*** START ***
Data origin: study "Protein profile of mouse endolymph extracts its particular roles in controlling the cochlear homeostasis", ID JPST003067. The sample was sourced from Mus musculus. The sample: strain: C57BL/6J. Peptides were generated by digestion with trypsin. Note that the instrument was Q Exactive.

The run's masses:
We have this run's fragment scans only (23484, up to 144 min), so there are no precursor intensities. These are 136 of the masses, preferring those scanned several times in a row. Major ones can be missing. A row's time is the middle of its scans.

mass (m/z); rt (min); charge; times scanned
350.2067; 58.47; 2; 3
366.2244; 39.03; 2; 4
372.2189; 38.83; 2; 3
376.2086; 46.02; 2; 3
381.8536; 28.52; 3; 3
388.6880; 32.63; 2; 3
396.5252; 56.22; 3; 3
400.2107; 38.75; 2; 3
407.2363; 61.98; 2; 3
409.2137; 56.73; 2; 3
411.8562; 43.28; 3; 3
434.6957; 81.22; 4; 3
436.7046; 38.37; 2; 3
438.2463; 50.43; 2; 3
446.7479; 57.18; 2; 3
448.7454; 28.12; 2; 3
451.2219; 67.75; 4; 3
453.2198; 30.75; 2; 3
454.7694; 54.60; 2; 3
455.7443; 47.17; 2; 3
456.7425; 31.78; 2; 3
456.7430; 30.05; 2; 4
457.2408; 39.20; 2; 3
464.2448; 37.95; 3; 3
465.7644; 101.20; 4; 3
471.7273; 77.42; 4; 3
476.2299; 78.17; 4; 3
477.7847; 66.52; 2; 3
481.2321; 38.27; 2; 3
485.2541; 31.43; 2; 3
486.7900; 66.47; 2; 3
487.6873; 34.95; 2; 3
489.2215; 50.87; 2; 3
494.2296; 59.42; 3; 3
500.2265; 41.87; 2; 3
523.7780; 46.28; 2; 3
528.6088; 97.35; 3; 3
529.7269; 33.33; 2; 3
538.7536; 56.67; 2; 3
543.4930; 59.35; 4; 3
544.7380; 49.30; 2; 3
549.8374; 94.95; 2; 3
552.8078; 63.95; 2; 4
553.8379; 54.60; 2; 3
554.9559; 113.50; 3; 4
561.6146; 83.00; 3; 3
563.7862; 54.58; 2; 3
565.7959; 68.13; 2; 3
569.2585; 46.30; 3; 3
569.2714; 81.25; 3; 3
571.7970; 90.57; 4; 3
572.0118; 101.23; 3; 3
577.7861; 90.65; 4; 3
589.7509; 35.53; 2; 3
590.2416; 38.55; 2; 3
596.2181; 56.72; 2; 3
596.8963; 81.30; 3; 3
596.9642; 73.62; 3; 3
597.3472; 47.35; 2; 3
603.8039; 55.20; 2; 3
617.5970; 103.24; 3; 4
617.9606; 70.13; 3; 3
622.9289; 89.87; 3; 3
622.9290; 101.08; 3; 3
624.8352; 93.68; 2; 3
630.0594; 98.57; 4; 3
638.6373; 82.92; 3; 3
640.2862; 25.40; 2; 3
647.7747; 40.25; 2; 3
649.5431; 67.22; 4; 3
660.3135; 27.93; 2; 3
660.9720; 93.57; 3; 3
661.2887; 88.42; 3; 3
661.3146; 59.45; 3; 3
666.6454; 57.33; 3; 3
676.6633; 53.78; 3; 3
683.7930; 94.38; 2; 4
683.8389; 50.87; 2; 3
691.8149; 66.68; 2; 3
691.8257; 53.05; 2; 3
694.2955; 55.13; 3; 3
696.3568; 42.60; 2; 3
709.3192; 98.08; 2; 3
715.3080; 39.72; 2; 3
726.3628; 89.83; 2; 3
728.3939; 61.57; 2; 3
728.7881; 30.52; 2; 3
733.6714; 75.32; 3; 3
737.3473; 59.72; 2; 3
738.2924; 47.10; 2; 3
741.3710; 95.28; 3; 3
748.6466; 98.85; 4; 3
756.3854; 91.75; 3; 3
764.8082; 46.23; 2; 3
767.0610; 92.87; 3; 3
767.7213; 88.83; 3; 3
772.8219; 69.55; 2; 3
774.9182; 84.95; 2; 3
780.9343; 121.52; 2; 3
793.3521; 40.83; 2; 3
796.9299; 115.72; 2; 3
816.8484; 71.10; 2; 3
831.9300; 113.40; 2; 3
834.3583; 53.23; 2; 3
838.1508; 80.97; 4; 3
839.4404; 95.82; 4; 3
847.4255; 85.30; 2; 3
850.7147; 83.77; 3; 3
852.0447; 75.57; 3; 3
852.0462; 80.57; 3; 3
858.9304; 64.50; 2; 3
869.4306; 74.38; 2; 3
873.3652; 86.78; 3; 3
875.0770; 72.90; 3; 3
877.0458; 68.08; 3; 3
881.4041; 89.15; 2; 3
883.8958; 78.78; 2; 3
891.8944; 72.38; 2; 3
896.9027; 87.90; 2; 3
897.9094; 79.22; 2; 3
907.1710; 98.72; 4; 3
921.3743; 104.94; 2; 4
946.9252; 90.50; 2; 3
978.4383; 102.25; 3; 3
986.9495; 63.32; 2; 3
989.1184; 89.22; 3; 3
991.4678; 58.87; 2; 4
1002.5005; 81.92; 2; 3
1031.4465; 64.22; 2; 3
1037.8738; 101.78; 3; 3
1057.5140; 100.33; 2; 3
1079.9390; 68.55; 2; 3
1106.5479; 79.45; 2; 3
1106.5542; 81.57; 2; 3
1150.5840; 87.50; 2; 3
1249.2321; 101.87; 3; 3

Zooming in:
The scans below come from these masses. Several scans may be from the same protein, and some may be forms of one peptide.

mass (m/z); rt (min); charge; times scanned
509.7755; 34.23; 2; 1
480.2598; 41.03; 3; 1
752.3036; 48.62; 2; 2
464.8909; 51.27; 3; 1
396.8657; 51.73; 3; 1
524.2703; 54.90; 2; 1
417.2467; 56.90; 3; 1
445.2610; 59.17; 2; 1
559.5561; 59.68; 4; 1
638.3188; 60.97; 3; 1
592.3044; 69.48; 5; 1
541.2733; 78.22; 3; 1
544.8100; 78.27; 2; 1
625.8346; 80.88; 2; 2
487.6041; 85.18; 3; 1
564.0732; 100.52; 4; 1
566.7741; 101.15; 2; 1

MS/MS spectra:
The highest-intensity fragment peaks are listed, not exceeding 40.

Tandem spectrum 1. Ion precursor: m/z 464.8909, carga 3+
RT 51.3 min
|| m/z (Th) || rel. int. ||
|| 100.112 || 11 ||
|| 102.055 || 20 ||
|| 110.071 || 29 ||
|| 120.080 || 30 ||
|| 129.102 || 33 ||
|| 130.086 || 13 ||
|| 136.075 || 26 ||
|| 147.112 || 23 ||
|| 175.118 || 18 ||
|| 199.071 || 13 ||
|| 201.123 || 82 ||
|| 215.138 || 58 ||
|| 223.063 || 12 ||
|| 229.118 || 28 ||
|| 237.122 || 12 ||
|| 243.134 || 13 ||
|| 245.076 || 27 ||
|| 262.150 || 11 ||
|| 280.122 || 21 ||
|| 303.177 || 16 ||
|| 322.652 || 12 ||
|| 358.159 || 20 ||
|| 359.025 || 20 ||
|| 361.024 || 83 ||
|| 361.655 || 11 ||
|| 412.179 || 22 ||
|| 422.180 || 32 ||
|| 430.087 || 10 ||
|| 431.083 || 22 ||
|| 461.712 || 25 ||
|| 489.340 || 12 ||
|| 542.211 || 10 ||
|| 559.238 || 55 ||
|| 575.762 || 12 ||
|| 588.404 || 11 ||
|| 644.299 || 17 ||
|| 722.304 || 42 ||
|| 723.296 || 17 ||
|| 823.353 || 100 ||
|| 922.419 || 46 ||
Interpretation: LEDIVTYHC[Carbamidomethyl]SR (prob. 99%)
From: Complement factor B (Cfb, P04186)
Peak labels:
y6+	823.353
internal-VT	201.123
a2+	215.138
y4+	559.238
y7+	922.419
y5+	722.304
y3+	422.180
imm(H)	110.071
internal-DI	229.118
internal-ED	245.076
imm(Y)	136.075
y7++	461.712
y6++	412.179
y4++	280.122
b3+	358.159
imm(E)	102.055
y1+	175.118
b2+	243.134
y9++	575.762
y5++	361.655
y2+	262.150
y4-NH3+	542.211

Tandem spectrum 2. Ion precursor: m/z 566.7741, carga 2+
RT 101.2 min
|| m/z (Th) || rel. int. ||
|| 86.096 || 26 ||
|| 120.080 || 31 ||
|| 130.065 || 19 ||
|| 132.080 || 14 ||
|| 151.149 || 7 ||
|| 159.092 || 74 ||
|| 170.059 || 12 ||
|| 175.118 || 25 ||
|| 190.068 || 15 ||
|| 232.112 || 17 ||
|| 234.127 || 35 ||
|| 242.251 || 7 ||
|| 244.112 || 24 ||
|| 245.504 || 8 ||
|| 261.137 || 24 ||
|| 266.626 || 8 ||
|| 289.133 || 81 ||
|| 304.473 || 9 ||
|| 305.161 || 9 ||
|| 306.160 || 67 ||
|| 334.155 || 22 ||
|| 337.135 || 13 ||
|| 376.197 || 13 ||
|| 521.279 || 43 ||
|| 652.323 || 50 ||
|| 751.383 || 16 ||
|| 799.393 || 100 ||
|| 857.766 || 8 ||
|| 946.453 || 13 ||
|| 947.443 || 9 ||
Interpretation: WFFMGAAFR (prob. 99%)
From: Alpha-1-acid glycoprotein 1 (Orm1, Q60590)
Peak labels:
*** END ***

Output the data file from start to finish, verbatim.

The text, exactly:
Data origin: study "Protein profile of mouse endolymph extracts its particular roles in controlling the cochlear homeostasis", ID JPST003067. The sample was sourced from Mus musculus. The sample: strain: C57BL/6J. Peptides were generated by digestion with trypsin. Note that the instrument was Q Exactive.

The run's masses:
We have this run's fragment scans only (23484, up to 144 min), so there are no precursor intensities. These are 136 of the masses, preferring those scanned several times in a row. Major ones can be missing. A row's time is the middle of its scans.

mass (m/z); rt (min); charge; times scanned
350.2067; 58.47; 2; 3
366.2244; 39.03; 2; 4
372.2189; 38.83; 2; 3
376.2086; 46.02; 2; 3
381.8536; 28.52; 3; 3
388.6880; 32.63; 2; 3
396.5252; 56.22; 3; 3
400.2107; 38.75; 2; 3
407.2363; 61.98; 2; 3
409.2137; 56.73; 2; 3
411.8562; 43.28; 3; 3
434.6957; 81.22; 4; 3
436.7046; 38.37; 2; 3
438.2463; 50.43; 2; 3
446.7479; 57.18; 2; 3
448.7454; 28.12; 2; 3
451.2219; 67.75; 4; 3
453.2198; 30.75; 2; 3
454.7694; 54.60; 2; 3
455.7443; 47.17; 2; 3
456.7425; 31.78; 2; 3
456.7430; 30.05; 2; 4
457.2408; 39.20; 2; 3
464.2448; 37.95; 3; 3
465.7644; 101.20; 4; 3
471.7273; 77.42; 4; 3
476.2299; 78.17; 4; 3
477.7847; 66.52; 2; 3
481.2321; 38.27; 2; 3
485.2541; 31.43; 2; 3
486.7900; 66.47; 2; 3
487.6873; 34.95; 2; 3
489.2215; 50.87; 2; 3
494.2296; 59.42; 3; 3
500.2265; 41.87; 2; 3
523.7780; 46.28; 2; 3
528.6088; 97.35; 3; 3
529.7269; 33.33; 2; 3
538.7536; 56.67; 2; 3
543.4930; 59.35; 4; 3
544.7380; 49.30; 2; 3
549.8374; 94.95; 2; 3
552.8078; 63.95; 2; 4
553.8379; 54.60; 2; 3
554.9559; 113.50; 3; 4
561.6146; 83.00; 3; 3
563.7862; 54.58; 2; 3
565.7959; 68.13; 2; 3
569.2585; 46.30; 3; 3
569.2714; 81.25; 3; 3
571.7970; 90.57; 4; 3
572.0118; 101.23; 3; 3
577.7861; 90.65; 4; 3
589.7509; 35.53; 2; 3
590.2416; 38.55; 2; 3
596.2181; 56.72; 2; 3
596.8963; 81.30; 3; 3
596.9642; 73.62; 3; 3
597.3472; 47.35; 2; 3
603.8039; 55.20; 2; 3
617.5970; 103.24; 3; 4
617.9606; 70.13; 3; 3
622.9289; 89.87; 3; 3
622.9290; 101.08; 3; 3
624.8352; 93.68; 2; 3
630.0594; 98.57; 4; 3
638.6373; 82.92; 3; 3
640.2862; 25.40; 2; 3
647.7747; 40.25; 2; 3
649.5431; 67.22; 4; 3
660.3135; 27.93; 2; 3
660.9720; 93.57; 3; 3
661.2887; 88.42; 3; 3
661.3146; 59.45; 3; 3
666.6454; 57.33; 3; 3
676.6633; 53.78; 3; 3
683.7930; 94.38; 2; 4
683.8389; 50.87; 2; 3
691.8149; 66.68; 2; 3
691.8257; 53.05; 2; 3
694.2955; 55.13; 3; 3
696.3568; 42.60; 2; 3
709.3192; 98.08; 2; 3
715.3080; 39.72; 2; 3
726.3628; 89.83; 2; 3
728.3939; 61.57; 2; 3
728.7881; 30.52; 2; 3
733.6714; 75.32; 3; 3
737.3473; 59.72; 2; 3
738.2924; 47.10; 2; 3
741.3710; 95.28; 3; 3
748.6466; 98.85; 4; 3
756.3854; 91.75; 3; 3
764.8082; 46.23; 2; 3
767.0610; 92.87; 3; 3
767.7213; 88.83; 3; 3
772.8219; 69.55; 2; 3
774.9182; 84.95; 2; 3
780.9343; 121.52; 2; 3
793.3521; 40.83; 2; 3
796.9299; 115.72; 2; 3
816.8484; 71.10; 2; 3
831.9300; 113.40; 2; 3
834.3583; 53.23; 2; 3
838.1508; 80.97; 4; 3
839.4404; 95.82; 4; 3
847.4255; 85.30; 2; 3
850.7147; 83.77; 3; 3
852.0447; 75.57; 3; 3
852.0462; 80.57; 3; 3
858.9304; 64.50; 2; 3
869.4306; 74.38; 2; 3
873.3652; 86.78; 3; 3
875.0770; 72.90; 3; 3
877.0458; 68.08; 3; 3
881.4041; 89.15; 2; 3
883.8958; 78.78; 2; 3
891.8944; 72.38; 2; 3
896.9027; 87.90; 2; 3
897.9094; 79.22; 2; 3
907.1710; 98.72; 4; 3
921.3743; 104.94; 2; 4
946.9252; 90.50; 2; 3
978.4383; 102.25; 3; 3
986.9495; 63.32; 2; 3
989.1184; 89.22; 3; 3
991.4678; 58.87; 2; 4
1002.5005; 81.92; 2; 3
1031.4465; 64.22; 2; 3
1037.8738; 101.78; 3; 3
1057.5140; 100.33; 2; 3
1079.9390; 68.55; 2; 3
1106.5479; 79.45; 2; 3
1106.5542; 81.57; 2; 3
1150.5840; 87.50; 2; 3
1249.2321; 101.87; 3; 3

Zooming in:
The scans below come from these masses. Several scans may be from the same protein, and some may be forms of one peptide.

mass (m/z); rt (min); charge; times scanned
509.7755; 34.23; 2; 1
480.2598; 41.03; 3; 1
752.3036; 48.62; 2; 2
464.8909; 51.27; 3; 1
396.8657; 51.73; 3; 1
524.2703; 54.90; 2; 1
417.2467; 56.90; 3; 1
445.2610; 59.17; 2; 1
559.5561; 59.68; 4; 1
638.3188; 60.97; 3; 1
592.3044; 69.48; 5; 1
541.2733; 78.22; 3; 1
544.8100; 78.27; 2; 1
625.8346; 80.88; 2; 2
487.6041; 85.18; 3; 1
564.0732; 100.52; 4; 1
566.7741; 101.15; 2; 1

MS/MS spectra:
The highest-intensity fragment peaks are listed, not exceeding 40.

Tandem spectrum 1. Ion precursor: m/z 464.8909, carga 3+
RT 51.3 min
|| m/z (Th) || rel. int. ||
|| 100.112 || 11 ||
|| 102.055 || 20 ||
|| 110.071 || 29 ||
|| 120.080 || 30 ||
|| 129.102 || 33 ||
|| 130.086 || 13 ||
|| 136.075 || 26 ||
|| 147.112 || 23 ||
|| 175.118 || 18 ||
|| 199.071 || 13 ||
|| 201.123 || 82 ||
|| 215.138 || 58 ||
|| 223.063 || 12 ||
|| 229.118 || 28 ||
|| 237.122 || 12 ||
|| 243.134 || 13 ||
|| 245.076 || 27 ||
|| 262.150 || 11 ||
|| 280.122 || 21 ||
|| 303.177 || 16 ||
|| 322.652 || 12 ||
|| 358.159 || 20 ||
|| 359.025 || 20 ||
|| 361.024 || 83 ||
|| 361.655 || 11 ||
|| 412.179 || 22 ||
|| 422.180 || 32 ||
|| 430.087 || 10 ||
|| 431.083 || 22 ||
|| 461.712 || 25 ||
|| 489.340 || 12 ||
|| 542.211 || 10 ||
|| 559.238 || 55 ||
|| 575.762 || 12 ||
|| 588.404 || 11 ||
|| 644.299 || 17 ||
|| 722.304 || 42 ||
|| 723.296 || 17 ||
|| 823.353 || 100 ||
|| 922.419 || 46 ||
Interpretation: LEDIVTYHC[Carbamidomethyl]SR (prob. 99%)
From: Complement factor B (Cfb, P04186)
Peak labels:
y6+	823.353
internal-VT	201.123
a2+	215.138
y4+	559.238
y7+	922.419
y5+	722.304
y3+	422.180
imm(H)	110.071
internal-DI	229.118
internal-ED	245.076
imm(Y)	136.075
y7++	461.712
y6++	412.179
y4++	280.122
b3+	358.159
imm(E)	102.055
y1+	175.118
b2+	243.134
y9++	575.762
y5++	361.655
y2+	262.150
y4-NH3+	542.211

Tandem spectrum 2. Ion precursor: m/z 566.7741, carga 2+
RT 101.2 min
|| m/z (Th) || rel. int. ||
|| 86.096 || 26 ||
|| 120.080 || 31 ||
|| 130.065 || 19 ||
|| 132.080 || 14 ||
|| 151.149 || 7 ||
|| 159.092 || 74 ||
|| 170.059 || 12 ||
|| 175.118 || 25 ||
|| 190.068 || 15 ||
|| 232.112 || 17 ||
|| 234.127 || 35 ||
|| 242.251 || 7 ||
|| 244.112 || 24 ||
|| 245.504 || 8 ||
|| 261.137 || 24 ||
|| 266.626 || 8 ||
|| 289.133 || 81 ||
|| 304.473 || 9 ||
|| 305.161 || 9 ||
|| 306.160 || 67 ||
|| 334.155 || 22 ||
|| 337.135 || 13 ||
|| 376.197 || 13 ||
|| 521.279 || 43 ||
|| 652.323 || 50 ||
|| 751.383 || 16 ||
|| 799.393 || 100 ||
|| 857.766 || 8 ||
|| 946.453 || 13 ||
|| 947.443 || 9 ||
Interpretation: WFFMGAAFR (prob. 99%)
From: Alpha-1-acid glycoprotein 1 (Orm1, Q60590)
Peak labels: